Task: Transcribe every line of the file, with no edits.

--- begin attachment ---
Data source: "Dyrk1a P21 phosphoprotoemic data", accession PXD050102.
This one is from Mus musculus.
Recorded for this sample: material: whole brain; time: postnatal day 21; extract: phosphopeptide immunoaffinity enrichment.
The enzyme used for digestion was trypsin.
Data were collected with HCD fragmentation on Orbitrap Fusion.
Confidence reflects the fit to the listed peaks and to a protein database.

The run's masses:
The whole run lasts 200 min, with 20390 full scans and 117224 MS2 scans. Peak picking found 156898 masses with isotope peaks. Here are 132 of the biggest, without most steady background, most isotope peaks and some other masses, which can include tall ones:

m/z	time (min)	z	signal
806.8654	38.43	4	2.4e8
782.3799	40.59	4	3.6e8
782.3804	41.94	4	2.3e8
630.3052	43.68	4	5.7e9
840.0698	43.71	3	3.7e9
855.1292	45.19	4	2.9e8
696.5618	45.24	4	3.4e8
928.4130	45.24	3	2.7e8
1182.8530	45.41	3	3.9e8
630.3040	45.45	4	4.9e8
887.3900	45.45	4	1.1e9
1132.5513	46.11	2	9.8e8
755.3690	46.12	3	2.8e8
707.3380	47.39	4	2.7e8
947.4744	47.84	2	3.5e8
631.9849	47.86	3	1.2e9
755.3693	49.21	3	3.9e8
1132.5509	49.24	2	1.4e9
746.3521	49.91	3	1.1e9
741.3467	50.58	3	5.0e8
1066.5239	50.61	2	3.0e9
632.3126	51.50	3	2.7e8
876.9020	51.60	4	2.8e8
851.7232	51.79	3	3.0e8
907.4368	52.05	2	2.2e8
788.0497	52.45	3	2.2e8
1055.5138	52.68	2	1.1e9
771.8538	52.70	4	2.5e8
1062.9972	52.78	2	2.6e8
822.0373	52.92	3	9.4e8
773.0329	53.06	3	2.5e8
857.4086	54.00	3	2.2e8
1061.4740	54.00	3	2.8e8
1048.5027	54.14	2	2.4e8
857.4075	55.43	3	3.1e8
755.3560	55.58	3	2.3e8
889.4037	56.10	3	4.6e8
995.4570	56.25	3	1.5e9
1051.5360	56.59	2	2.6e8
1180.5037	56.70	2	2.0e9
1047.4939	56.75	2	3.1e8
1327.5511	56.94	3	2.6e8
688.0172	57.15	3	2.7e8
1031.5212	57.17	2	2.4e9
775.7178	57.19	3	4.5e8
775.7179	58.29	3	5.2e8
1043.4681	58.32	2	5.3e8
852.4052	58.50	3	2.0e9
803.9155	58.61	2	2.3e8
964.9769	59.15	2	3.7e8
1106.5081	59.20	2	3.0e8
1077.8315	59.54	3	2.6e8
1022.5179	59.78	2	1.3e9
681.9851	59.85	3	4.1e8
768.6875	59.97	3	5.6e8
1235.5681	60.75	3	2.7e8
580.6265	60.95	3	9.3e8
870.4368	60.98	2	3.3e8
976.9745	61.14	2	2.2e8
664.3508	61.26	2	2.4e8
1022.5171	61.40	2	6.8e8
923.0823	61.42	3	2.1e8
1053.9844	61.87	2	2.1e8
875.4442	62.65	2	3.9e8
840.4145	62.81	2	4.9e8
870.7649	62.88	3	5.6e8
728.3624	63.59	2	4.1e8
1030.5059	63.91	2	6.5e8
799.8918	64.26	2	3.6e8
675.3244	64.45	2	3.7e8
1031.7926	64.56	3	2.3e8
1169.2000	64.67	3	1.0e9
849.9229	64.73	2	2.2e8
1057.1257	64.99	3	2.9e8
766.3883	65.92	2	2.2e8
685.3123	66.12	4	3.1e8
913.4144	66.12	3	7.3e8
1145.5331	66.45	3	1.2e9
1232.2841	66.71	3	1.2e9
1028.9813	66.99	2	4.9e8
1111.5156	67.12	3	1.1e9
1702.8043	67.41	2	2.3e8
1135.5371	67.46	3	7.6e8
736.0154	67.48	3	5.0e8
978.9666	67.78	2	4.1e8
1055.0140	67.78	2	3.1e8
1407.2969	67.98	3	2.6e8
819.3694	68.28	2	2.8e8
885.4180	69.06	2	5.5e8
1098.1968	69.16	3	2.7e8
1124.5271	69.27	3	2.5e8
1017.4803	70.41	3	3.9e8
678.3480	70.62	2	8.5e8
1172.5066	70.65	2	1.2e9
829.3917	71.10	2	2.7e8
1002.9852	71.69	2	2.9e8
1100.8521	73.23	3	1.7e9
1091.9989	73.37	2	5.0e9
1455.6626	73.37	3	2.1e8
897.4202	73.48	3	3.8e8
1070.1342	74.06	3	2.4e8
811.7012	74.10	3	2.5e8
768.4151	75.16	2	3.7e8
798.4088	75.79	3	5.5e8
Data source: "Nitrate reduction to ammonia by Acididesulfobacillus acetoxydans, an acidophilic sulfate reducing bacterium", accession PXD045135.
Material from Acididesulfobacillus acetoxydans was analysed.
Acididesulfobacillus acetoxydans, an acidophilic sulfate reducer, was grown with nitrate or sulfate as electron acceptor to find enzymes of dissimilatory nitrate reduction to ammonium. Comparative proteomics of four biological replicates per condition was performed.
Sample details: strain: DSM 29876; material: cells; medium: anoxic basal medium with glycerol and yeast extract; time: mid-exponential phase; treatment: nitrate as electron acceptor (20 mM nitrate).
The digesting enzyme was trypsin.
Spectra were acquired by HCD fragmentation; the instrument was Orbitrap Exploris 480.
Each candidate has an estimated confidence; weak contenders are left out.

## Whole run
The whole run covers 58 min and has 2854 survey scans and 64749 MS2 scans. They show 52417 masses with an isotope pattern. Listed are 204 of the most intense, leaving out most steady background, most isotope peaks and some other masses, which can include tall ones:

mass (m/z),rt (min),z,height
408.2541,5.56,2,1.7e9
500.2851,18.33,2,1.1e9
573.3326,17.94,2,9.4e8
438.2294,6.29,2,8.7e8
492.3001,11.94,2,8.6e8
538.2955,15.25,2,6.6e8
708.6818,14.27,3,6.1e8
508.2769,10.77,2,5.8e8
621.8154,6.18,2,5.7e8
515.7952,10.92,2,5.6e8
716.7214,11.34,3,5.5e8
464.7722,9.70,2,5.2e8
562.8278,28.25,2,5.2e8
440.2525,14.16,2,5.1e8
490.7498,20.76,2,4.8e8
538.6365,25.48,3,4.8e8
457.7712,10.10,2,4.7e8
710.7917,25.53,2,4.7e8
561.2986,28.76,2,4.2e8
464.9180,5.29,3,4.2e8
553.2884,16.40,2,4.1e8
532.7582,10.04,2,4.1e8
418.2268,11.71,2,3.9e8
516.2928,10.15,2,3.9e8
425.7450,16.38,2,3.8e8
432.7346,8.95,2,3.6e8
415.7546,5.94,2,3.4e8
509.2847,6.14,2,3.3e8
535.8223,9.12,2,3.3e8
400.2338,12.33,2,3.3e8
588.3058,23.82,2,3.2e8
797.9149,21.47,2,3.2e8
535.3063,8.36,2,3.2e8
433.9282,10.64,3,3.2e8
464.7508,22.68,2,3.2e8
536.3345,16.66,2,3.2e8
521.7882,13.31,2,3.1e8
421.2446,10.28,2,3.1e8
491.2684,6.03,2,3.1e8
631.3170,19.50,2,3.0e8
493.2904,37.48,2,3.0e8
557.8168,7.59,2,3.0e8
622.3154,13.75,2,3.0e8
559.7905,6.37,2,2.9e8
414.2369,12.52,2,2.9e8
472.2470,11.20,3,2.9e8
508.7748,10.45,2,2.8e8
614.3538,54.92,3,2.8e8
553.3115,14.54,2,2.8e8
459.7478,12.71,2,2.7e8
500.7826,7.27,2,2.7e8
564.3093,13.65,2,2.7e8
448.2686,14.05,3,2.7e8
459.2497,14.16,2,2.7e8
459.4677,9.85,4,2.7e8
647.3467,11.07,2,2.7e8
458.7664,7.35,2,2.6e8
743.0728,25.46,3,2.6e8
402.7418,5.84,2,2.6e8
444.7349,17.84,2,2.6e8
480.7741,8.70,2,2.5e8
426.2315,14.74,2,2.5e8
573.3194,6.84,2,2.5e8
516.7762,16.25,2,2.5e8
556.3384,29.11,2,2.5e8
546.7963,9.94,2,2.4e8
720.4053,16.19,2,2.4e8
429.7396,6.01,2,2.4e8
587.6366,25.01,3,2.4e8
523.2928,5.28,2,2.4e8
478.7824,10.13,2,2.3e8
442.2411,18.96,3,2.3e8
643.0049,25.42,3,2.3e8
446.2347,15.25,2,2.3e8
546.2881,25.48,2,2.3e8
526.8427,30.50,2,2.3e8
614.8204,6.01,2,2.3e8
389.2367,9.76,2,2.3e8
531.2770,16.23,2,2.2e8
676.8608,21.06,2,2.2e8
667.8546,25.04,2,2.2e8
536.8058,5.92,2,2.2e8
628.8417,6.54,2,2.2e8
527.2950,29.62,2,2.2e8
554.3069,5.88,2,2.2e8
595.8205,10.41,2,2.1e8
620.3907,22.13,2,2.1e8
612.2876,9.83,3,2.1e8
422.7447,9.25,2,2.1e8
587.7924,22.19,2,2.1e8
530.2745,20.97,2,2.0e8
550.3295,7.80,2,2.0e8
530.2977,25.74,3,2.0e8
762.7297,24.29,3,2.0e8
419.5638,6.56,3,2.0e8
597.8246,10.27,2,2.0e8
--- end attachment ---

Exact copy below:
Data source: "Dyrk1a P21 phosphoprotoemic data", accession PXD050102.
This one is from Mus musculus.
Recorded for this sample: material: whole brain; time: postnatal day 21; extract: phosphopeptide immunoaffinity enrichment.
The enzyme used for digestion was trypsin.
Data were collected with HCD fragmentation on Orbitrap Fusion.
Confidence reflects the fit to the listed peaks and to a protein database.

The run's masses:
The whole run lasts 200 min, with 20390 full scans and 117224 MS2 scans. Peak picking found 156898 masses with isotope peaks. Here are 132 of the biggest, without most steady background, most isotope peaks and some other masses, which can include tall ones:

m/z	time (min)	z	signal
806.8654	38.43	4	2.4e8
782.3799	40.59	4	3.6e8
782.3804	41.94	4	2.3e8
630.3052	43.68	4	5.7e9
840.0698	43.71	3	3.7e9
855.1292	45.19	4	2.9e8
696.5618	45.24	4	3.4e8
928.4130	45.24	3	2.7e8
1182.8530	45.41	3	3.9e8
630.3040	45.45	4	4.9e8
887.3900	45.45	4	1.1e9
1132.5513	46.11	2	9.8e8
755.3690	46.12	3	2.8e8
707.3380	47.39	4	2.7e8
947.4744	47.84	2	3.5e8
631.9849	47.86	3	1.2e9
755.3693	49.21	3	3.9e8
1132.5509	49.24	2	1.4e9
746.3521	49.91	3	1.1e9
741.3467	50.58	3	5.0e8
1066.5239	50.61	2	3.0e9
632.3126	51.50	3	2.7e8
876.9020	51.60	4	2.8e8
851.7232	51.79	3	3.0e8
907.4368	52.05	2	2.2e8
788.0497	52.45	3	2.2e8
1055.5138	52.68	2	1.1e9
771.8538	52.70	4	2.5e8
1062.9972	52.78	2	2.6e8
822.0373	52.92	3	9.4e8
773.0329	53.06	3	2.5e8
857.4086	54.00	3	2.2e8
1061.4740	54.00	3	2.8e8
1048.5027	54.14	2	2.4e8
857.4075	55.43	3	3.1e8
755.3560	55.58	3	2.3e8
889.4037	56.10	3	4.6e8
995.4570	56.25	3	1.5e9
1051.5360	56.59	2	2.6e8
1180.5037	56.70	2	2.0e9
1047.4939	56.75	2	3.1e8
1327.5511	56.94	3	2.6e8
688.0172	57.15	3	2.7e8
1031.5212	57.17	2	2.4e9
775.7178	57.19	3	4.5e8
775.7179	58.29	3	5.2e8
1043.4681	58.32	2	5.3e8
852.4052	58.50	3	2.0e9
803.9155	58.61	2	2.3e8
964.9769	59.15	2	3.7e8
1106.5081	59.20	2	3.0e8
1077.8315	59.54	3	2.6e8
1022.5179	59.78	2	1.3e9
681.9851	59.85	3	4.1e8
768.6875	59.97	3	5.6e8
1235.5681	60.75	3	2.7e8
580.6265	60.95	3	9.3e8
870.4368	60.98	2	3.3e8
976.9745	61.14	2	2.2e8
664.3508	61.26	2	2.4e8
1022.5171	61.40	2	6.8e8
923.0823	61.42	3	2.1e8
1053.9844	61.87	2	2.1e8
875.4442	62.65	2	3.9e8
840.4145	62.81	2	4.9e8
870.7649	62.88	3	5.6e8
728.3624	63.59	2	4.1e8
1030.5059	63.91	2	6.5e8
799.8918	64.26	2	3.6e8
675.3244	64.45	2	3.7e8
1031.7926	64.56	3	2.3e8
1169.2000	64.67	3	1.0e9
849.9229	64.73	2	2.2e8
1057.1257	64.99	3	2.9e8
766.3883	65.92	2	2.2e8
685.3123	66.12	4	3.1e8
913.4144	66.12	3	7.3e8
1145.5331	66.45	3	1.2e9
1232.2841	66.71	3	1.2e9
1028.9813	66.99	2	4.9e8
1111.5156	67.12	3	1.1e9
1702.8043	67.41	2	2.3e8
1135.5371	67.46	3	7.6e8
736.0154	67.48	3	5.0e8
978.9666	67.78	2	4.1e8
1055.0140	67.78	2	3.1e8
1407.2969	67.98	3	2.6e8
819.3694	68.28	2	2.8e8
885.4180	69.06	2	5.5e8
1098.1968	69.16	3	2.7e8
1124.5271	69.27	3	2.5e8
1017.4803	70.41	3	3.9e8
678.3480	70.62	2	8.5e8
1172.5066	70.65	2	1.2e9
829.3917	71.10	2	2.7e8
1002.9852	71.69	2	2.9e8
1100.8521	73.23	3	1.7e9
1091.9989	73.37	2	5.0e9
1455.6626	73.37	3	2.1e8
897.4202	73.48	3	3.8e8
1070.1342	74.06	3	2.4e8
811.7012	74.10	3	2.5e8
768.4151	75.16	2	3.7e8
798.4088	75.79	3	5.5e8
Data source: "Nitrate reduction to ammonia by Acididesulfobacillus acetoxydans, an acidophilic sulfate reducing bacterium", accession PXD045135.
Material from Acididesulfobacillus acetoxydans was analysed.
Acididesulfobacillus acetoxydans, an acidophilic sulfate reducer, was grown with nitrate or sulfate as electron acceptor to find enzymes of dissimilatory nitrate reduction to ammonium. Comparative proteomics of four biological replicates per condition was performed.
Sample details: strain: DSM 29876; material: cells; medium: anoxic basal medium with glycerol and yeast extract; time: mid-exponential phase; treatment: nitrate as electron acceptor (20 mM nitrate).
The digesting enzyme was trypsin.
Spectra were acquired by HCD fragmentation; the instrument was Orbitrap Exploris 480.
Each candidate has an estimated confidence; weak contenders are left out.

## Whole run
The whole run covers 58 min and has 2854 survey scans and 64749 MS2 scans. They show 52417 masses with an isotope pattern. Listed are 204 of the most intense, leaving out most steady background, most isotope peaks and some other masses, which can include tall ones:

mass (m/z),rt (min),z,height
408.2541,5.56,2,1.7e9
500.2851,18.33,2,1.1e9
573.3326,17.94,2,9.4e8
438.2294,6.29,2,8.7e8
492.3001,11.94,2,8.6e8
538.2955,15.25,2,6.6e8
708.6818,14.27,3,6.1e8
508.2769,10.77,2,5.8e8
621.8154,6.18,2,5.7e8
515.7952,10.92,2,5.6e8
716.7214,11.34,3,5.5e8
464.7722,9.70,2,5.2e8
562.8278,28.25,2,5.2e8
440.2525,14.16,2,5.1e8
490.7498,20.76,2,4.8e8
538.6365,25.48,3,4.8e8
457.7712,10.10,2,4.7e8
710.7917,25.53,2,4.7e8
561.2986,28.76,2,4.2e8
464.9180,5.29,3,4.2e8
553.2884,16.40,2,4.1e8
532.7582,10.04,2,4.1e8
418.2268,11.71,2,3.9e8
516.2928,10.15,2,3.9e8
425.7450,16.38,2,3.8e8
432.7346,8.95,2,3.6e8
415.7546,5.94,2,3.4e8
509.2847,6.14,2,3.3e8
535.8223,9.12,2,3.3e8
400.2338,12.33,2,3.3e8
588.3058,23.82,2,3.2e8
797.9149,21.47,2,3.2e8
535.3063,8.36,2,3.2e8
433.9282,10.64,3,3.2e8
464.7508,22.68,2,3.2e8
536.3345,16.66,2,3.2e8
521.7882,13.31,2,3.1e8
421.2446,10.28,2,3.1e8
491.2684,6.03,2,3.1e8
631.3170,19.50,2,3.0e8
493.2904,37.48,2,3.0e8
557.8168,7.59,2,3.0e8
622.3154,13.75,2,3.0e8
559.7905,6.37,2,2.9e8
414.2369,12.52,2,2.9e8
472.2470,11.20,3,2.9e8
508.7748,10.45,2,2.8e8
614.3538,54.92,3,2.8e8
553.3115,14.54,2,2.8e8
459.7478,12.71,2,2.7e8
500.7826,7.27,2,2.7e8
564.3093,13.65,2,2.7e8
448.2686,14.05,3,2.7e8
459.2497,14.16,2,2.7e8
459.4677,9.85,4,2.7e8
647.3467,11.07,2,2.7e8
458.7664,7.35,2,2.6e8
743.0728,25.46,3,2.6e8
402.7418,5.84,2,2.6e8
444.7349,17.84,2,2.6e8
480.7741,8.70,2,2.5e8
426.2315,14.74,2,2.5e8
573.3194,6.84,2,2.5e8
516.7762,16.25,2,2.5e8
556.3384,29.11,2,2.5e8
546.7963,9.94,2,2.4e8
720.4053,16.19,2,2.4e8
429.7396,6.01,2,2.4e8
587.6366,25.01,3,2.4e8
523.2928,5.28,2,2.4e8
478.7824,10.13,2,2.3e8
442.2411,18.96,3,2.3e8
643.0049,25.42,3,2.3e8
446.2347,15.25,2,2.3e8
546.2881,25.48,2,2.3e8
526.8427,30.50,2,2.3e8
614.8204,6.01,2,2.3e8
389.2367,9.76,2,2.3e8
531.2770,16.23,2,2.2e8
676.8608,21.06,2,2.2e8
667.8546,25.04,2,2.2e8
536.8058,5.92,2,2.2e8
628.8417,6.54,2,2.2e8
527.2950,29.62,2,2.2e8
554.3069,5.88,2,2.2e8
595.8205,10.41,2,2.1e8
620.3907,22.13,2,2.1e8
612.2876,9.83,3,2.1e8
422.7447,9.25,2,2.1e8
587.7924,22.19,2,2.1e8
530.2745,20.97,2,2.0e8
550.3295,7.80,2,2.0e8
530.2977,25.74,3,2.0e8
762.7297,24.29,3,2.0e8
419.5638,6.56,3,2.0e8
597.8246,10.27,2,2.0e8